The parents of an 11-year-old boy who died on a water ride in Iowa said on Tuesday they were helpless trying to save him — as they were strapped to their seat belts.
David and Sabrina Jaramillo detail Saturday’s crash On ABC’s “Good Morning America” Which took the life of his 11-year-old son Michael.
The family was on the Raging River water ride at Adventureland Park in Altuna on Sunday when their raft capsized, leaving the family and the couple’s niece trapped.
“When it turned around, we were all strapped to the safety seat belts,” David Jaramillo said in an interview aired early Tuesday. “I saw my sons trying to hold each other, hold us. They wanted us to help them. We couldn’t do it.”
Jaramillos spoke to ABC from a hospital where his 15-year-old son, David, was in critical condition in a medically induced coma early Tuesday. He turned 16 on Wednesday and his family went to the park to celebrate his upcoming birthday.
The couple said they boarded the ride with Michael, David, and their youngest son, Gus, as well as their niece Mila, before the raft suddenly capsized.
The parents, Gus and Mila, managed to free themselves, but Michael and David could not, the couple recalled.
“I’m drowning,” said David Jaramillo. “The river was so intense, it was like a suction.”
The family screamed for help, prompting witnesses and first responders to jump into the water and eventually free the two trapped children. Police said both David and Michael were taken to hospital in critical condition, while the rest of the family suffered minor injuries.
“Our thoughts are with the Jaramillo family as they navigate the heartbreaking loss of their child,” Altuna Police said in a statement on Monday.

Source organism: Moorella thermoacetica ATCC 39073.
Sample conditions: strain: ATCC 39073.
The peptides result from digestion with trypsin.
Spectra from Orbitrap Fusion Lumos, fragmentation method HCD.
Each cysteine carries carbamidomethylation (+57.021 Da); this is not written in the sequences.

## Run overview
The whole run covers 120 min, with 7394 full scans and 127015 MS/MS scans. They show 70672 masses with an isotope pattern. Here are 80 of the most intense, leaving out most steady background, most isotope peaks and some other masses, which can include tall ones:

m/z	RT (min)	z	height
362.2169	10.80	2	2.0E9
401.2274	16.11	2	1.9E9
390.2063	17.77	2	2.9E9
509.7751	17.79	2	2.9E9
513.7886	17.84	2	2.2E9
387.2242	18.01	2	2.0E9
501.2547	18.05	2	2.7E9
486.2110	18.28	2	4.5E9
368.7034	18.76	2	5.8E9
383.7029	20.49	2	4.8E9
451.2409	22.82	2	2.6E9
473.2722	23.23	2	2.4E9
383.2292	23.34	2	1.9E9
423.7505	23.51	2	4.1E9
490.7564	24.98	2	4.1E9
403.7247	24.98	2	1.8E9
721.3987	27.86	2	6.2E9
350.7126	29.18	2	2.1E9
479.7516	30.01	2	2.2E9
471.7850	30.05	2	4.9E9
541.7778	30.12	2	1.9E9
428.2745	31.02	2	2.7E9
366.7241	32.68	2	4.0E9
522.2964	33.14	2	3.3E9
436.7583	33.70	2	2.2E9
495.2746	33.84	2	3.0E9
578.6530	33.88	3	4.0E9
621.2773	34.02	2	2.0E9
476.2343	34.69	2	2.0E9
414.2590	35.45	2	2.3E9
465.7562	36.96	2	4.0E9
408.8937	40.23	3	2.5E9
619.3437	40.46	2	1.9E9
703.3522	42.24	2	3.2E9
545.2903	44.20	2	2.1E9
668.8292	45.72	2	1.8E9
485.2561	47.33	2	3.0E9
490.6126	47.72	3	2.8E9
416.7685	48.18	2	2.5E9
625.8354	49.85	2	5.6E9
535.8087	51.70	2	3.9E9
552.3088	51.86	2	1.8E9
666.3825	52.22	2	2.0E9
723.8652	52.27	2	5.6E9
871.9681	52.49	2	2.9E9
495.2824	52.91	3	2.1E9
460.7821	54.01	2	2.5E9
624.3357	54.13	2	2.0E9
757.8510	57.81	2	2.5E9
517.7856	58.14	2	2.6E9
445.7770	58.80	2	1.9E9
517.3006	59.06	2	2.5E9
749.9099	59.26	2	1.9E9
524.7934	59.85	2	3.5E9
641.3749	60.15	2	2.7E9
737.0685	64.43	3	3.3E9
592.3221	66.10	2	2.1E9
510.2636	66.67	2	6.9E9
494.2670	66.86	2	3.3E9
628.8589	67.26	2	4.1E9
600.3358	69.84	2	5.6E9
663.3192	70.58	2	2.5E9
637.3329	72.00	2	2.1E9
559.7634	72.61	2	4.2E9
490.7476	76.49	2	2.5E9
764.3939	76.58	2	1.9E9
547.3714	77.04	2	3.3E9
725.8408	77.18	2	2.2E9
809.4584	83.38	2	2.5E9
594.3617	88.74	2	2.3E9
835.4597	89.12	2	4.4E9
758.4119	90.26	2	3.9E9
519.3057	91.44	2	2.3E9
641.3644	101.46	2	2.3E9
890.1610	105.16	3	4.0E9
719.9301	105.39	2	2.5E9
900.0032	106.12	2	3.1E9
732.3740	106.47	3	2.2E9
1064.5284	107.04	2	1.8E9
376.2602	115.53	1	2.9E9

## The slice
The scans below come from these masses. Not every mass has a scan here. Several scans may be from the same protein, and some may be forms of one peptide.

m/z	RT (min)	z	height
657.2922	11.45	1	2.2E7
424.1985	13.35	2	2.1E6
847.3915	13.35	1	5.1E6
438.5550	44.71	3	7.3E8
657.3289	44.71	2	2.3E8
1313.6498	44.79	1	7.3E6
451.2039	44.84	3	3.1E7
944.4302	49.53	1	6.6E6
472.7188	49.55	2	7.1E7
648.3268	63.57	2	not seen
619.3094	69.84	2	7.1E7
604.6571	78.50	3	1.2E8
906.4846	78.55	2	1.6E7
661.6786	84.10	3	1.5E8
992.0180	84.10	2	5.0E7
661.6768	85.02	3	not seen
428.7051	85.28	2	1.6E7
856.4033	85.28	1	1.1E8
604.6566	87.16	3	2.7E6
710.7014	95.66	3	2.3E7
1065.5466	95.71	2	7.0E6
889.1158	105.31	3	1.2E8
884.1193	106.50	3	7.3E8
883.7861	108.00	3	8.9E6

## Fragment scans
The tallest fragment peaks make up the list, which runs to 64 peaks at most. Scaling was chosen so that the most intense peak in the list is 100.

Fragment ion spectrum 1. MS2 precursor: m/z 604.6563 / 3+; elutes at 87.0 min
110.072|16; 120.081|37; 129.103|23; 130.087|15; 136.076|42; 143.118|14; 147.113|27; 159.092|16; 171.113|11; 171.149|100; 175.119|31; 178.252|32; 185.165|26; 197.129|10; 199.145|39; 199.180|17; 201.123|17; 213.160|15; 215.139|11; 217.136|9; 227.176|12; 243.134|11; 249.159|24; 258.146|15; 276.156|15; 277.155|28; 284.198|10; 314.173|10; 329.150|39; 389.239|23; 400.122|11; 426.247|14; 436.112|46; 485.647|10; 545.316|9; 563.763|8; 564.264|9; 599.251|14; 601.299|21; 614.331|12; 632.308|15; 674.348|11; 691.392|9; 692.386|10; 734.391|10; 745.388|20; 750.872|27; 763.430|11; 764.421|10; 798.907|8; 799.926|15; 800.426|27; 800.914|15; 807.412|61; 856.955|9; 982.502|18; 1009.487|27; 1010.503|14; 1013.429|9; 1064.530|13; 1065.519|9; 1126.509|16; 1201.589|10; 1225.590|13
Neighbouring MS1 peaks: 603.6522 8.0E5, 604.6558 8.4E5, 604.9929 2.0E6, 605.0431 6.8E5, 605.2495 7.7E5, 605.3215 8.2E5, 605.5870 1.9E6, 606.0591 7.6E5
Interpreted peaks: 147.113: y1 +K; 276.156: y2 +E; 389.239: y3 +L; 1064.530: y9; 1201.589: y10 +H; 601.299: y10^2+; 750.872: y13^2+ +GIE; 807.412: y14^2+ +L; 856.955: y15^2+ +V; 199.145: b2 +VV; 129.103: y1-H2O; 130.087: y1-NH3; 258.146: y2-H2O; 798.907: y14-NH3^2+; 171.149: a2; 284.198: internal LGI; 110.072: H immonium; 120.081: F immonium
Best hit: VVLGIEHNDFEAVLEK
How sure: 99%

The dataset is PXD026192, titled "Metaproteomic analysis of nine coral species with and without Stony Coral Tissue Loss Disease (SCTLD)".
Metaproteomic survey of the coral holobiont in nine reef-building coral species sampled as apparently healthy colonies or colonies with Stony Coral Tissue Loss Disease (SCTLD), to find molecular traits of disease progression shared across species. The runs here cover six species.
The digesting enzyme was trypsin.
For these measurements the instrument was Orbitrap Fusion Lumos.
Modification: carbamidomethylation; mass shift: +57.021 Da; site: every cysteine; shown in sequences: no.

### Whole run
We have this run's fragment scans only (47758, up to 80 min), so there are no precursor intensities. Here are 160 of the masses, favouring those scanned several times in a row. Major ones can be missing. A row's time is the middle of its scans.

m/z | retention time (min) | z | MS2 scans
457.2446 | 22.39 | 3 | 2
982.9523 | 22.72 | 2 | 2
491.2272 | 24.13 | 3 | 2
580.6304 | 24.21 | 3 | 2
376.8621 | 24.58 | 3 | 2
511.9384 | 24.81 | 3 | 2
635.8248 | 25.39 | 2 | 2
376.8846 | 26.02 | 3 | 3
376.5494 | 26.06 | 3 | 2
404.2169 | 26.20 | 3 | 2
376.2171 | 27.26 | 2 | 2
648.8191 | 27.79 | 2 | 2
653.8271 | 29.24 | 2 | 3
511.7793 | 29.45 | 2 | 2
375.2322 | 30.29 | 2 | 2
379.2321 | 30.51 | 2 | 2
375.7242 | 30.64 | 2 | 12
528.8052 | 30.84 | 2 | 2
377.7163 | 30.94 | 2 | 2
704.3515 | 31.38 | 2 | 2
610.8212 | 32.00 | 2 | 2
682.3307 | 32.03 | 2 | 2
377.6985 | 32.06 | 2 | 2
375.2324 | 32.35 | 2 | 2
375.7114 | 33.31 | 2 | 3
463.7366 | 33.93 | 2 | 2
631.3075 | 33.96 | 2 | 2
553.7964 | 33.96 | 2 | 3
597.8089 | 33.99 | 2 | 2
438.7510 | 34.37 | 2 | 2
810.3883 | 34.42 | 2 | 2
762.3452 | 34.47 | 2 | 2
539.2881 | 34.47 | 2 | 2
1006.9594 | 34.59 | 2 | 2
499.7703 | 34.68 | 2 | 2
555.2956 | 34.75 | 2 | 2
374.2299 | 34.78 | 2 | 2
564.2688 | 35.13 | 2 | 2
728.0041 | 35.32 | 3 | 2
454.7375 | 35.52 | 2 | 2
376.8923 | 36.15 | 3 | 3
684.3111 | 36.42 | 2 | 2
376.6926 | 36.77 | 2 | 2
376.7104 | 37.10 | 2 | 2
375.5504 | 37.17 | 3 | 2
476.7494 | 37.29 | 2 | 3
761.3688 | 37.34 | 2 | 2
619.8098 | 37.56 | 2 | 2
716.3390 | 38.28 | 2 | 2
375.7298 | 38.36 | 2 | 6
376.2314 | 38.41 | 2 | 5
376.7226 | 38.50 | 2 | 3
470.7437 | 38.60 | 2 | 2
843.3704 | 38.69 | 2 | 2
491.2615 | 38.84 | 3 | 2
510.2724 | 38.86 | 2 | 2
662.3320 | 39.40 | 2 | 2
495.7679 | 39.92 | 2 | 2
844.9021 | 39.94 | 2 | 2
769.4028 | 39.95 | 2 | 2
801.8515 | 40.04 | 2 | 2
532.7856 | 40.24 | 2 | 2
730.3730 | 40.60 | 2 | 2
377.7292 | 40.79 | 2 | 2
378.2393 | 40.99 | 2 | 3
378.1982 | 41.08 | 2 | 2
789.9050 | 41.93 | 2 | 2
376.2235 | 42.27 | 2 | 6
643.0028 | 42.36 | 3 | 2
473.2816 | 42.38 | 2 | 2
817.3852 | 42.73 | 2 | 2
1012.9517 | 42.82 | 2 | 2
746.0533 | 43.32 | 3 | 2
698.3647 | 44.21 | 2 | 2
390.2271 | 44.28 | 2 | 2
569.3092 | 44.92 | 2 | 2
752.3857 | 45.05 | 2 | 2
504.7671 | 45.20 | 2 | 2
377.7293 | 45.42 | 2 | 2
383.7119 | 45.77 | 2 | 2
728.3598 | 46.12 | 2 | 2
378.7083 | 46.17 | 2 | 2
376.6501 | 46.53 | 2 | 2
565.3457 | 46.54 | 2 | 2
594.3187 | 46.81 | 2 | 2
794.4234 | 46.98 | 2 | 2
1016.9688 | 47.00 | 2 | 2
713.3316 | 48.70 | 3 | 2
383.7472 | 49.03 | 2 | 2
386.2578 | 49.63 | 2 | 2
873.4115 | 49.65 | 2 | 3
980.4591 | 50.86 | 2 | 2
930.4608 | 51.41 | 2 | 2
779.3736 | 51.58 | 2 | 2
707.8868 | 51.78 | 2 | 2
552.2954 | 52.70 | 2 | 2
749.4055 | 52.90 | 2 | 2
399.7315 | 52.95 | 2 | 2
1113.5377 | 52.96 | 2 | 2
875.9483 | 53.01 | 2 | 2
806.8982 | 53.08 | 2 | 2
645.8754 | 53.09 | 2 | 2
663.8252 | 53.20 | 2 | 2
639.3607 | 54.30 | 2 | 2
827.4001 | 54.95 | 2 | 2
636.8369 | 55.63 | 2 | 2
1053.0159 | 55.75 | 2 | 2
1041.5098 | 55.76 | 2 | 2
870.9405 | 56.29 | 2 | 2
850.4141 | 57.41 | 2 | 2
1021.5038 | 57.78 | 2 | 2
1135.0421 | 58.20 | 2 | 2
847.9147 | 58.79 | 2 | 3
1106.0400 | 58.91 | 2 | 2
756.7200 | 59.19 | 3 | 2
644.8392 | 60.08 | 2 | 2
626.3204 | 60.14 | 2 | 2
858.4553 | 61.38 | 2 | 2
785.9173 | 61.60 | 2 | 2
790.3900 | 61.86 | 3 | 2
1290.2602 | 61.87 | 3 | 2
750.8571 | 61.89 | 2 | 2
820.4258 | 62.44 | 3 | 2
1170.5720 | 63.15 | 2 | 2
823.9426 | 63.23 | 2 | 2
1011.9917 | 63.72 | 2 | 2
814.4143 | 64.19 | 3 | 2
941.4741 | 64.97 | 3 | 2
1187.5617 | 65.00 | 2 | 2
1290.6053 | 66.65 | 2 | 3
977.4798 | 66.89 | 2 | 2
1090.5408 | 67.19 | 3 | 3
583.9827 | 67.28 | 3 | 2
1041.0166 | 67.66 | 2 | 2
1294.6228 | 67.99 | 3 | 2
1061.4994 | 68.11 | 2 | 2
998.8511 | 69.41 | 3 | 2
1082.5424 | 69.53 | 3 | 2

Police in Altuna, as well as state officials, are working with Adventureland Park to determine what caused the tragic accident, which marked the second death on the ride in the past five years, According to the Des Moines Register.
Meanwhile, Michael was a “good kid”, whose tragic death serves as a reminder to his heartbroken parents.
“He was just taken from us,” said David Jaramillo. “Love your kids. You don’t know when they’ll be taken away.”
Sabrina Jaramillo said she felt her son was tricked into reaching the milestones he had hoped to experience by his side.
“I’ll never get a chance to watch him grow up or watch him graduate,” she said. “I feel like Adventureland robbed me of my kid, I’ll never get a chance to see him grow up.”
Adding to the tragedy, the couple said the family’s youngest son Gus can’t stop thinking about Saturday’s accident.
“He’s scared,” continued Michael Jaramillo. “It’s a nightmare. He closes his eyes and thinks about the water. When he wakes up, he realizes the reality of the nightmare. So there is no peace.”
An attorney for Adventureland Park told ABC News in a statement that the Raging River Ride is safe, having been in operation for nearly four decades.
“The ride was inspected by the state of Iowa the day before the incident and was in good working order,” Attorney Guy Cook said.
Cook told the Associated Press that the family-owned park is cooperating with investigators.
“Safety is the number one priority in Adventureland,” Cook wrote to the AP in a text message.
The ride first opened at the park in 1983 and then-Gov. The Des Moines Register reported that Terry Branstad was one of the inaugural riders. According to the newspaper, it was closed in 2020 due to the COVID-19 pandemic, but reopened on the day of the accident.
Cook told the newspaper that there was no parallel between Saturday’s accident and the 2016 death of Steve Buhr, a 68-year-old Adventureland employee who died after fracturing his skull from a fall on the ride’s conveyor belt.
The newspaper reported that Cook declined to comment on Saturday’s crash until the investigation is complete.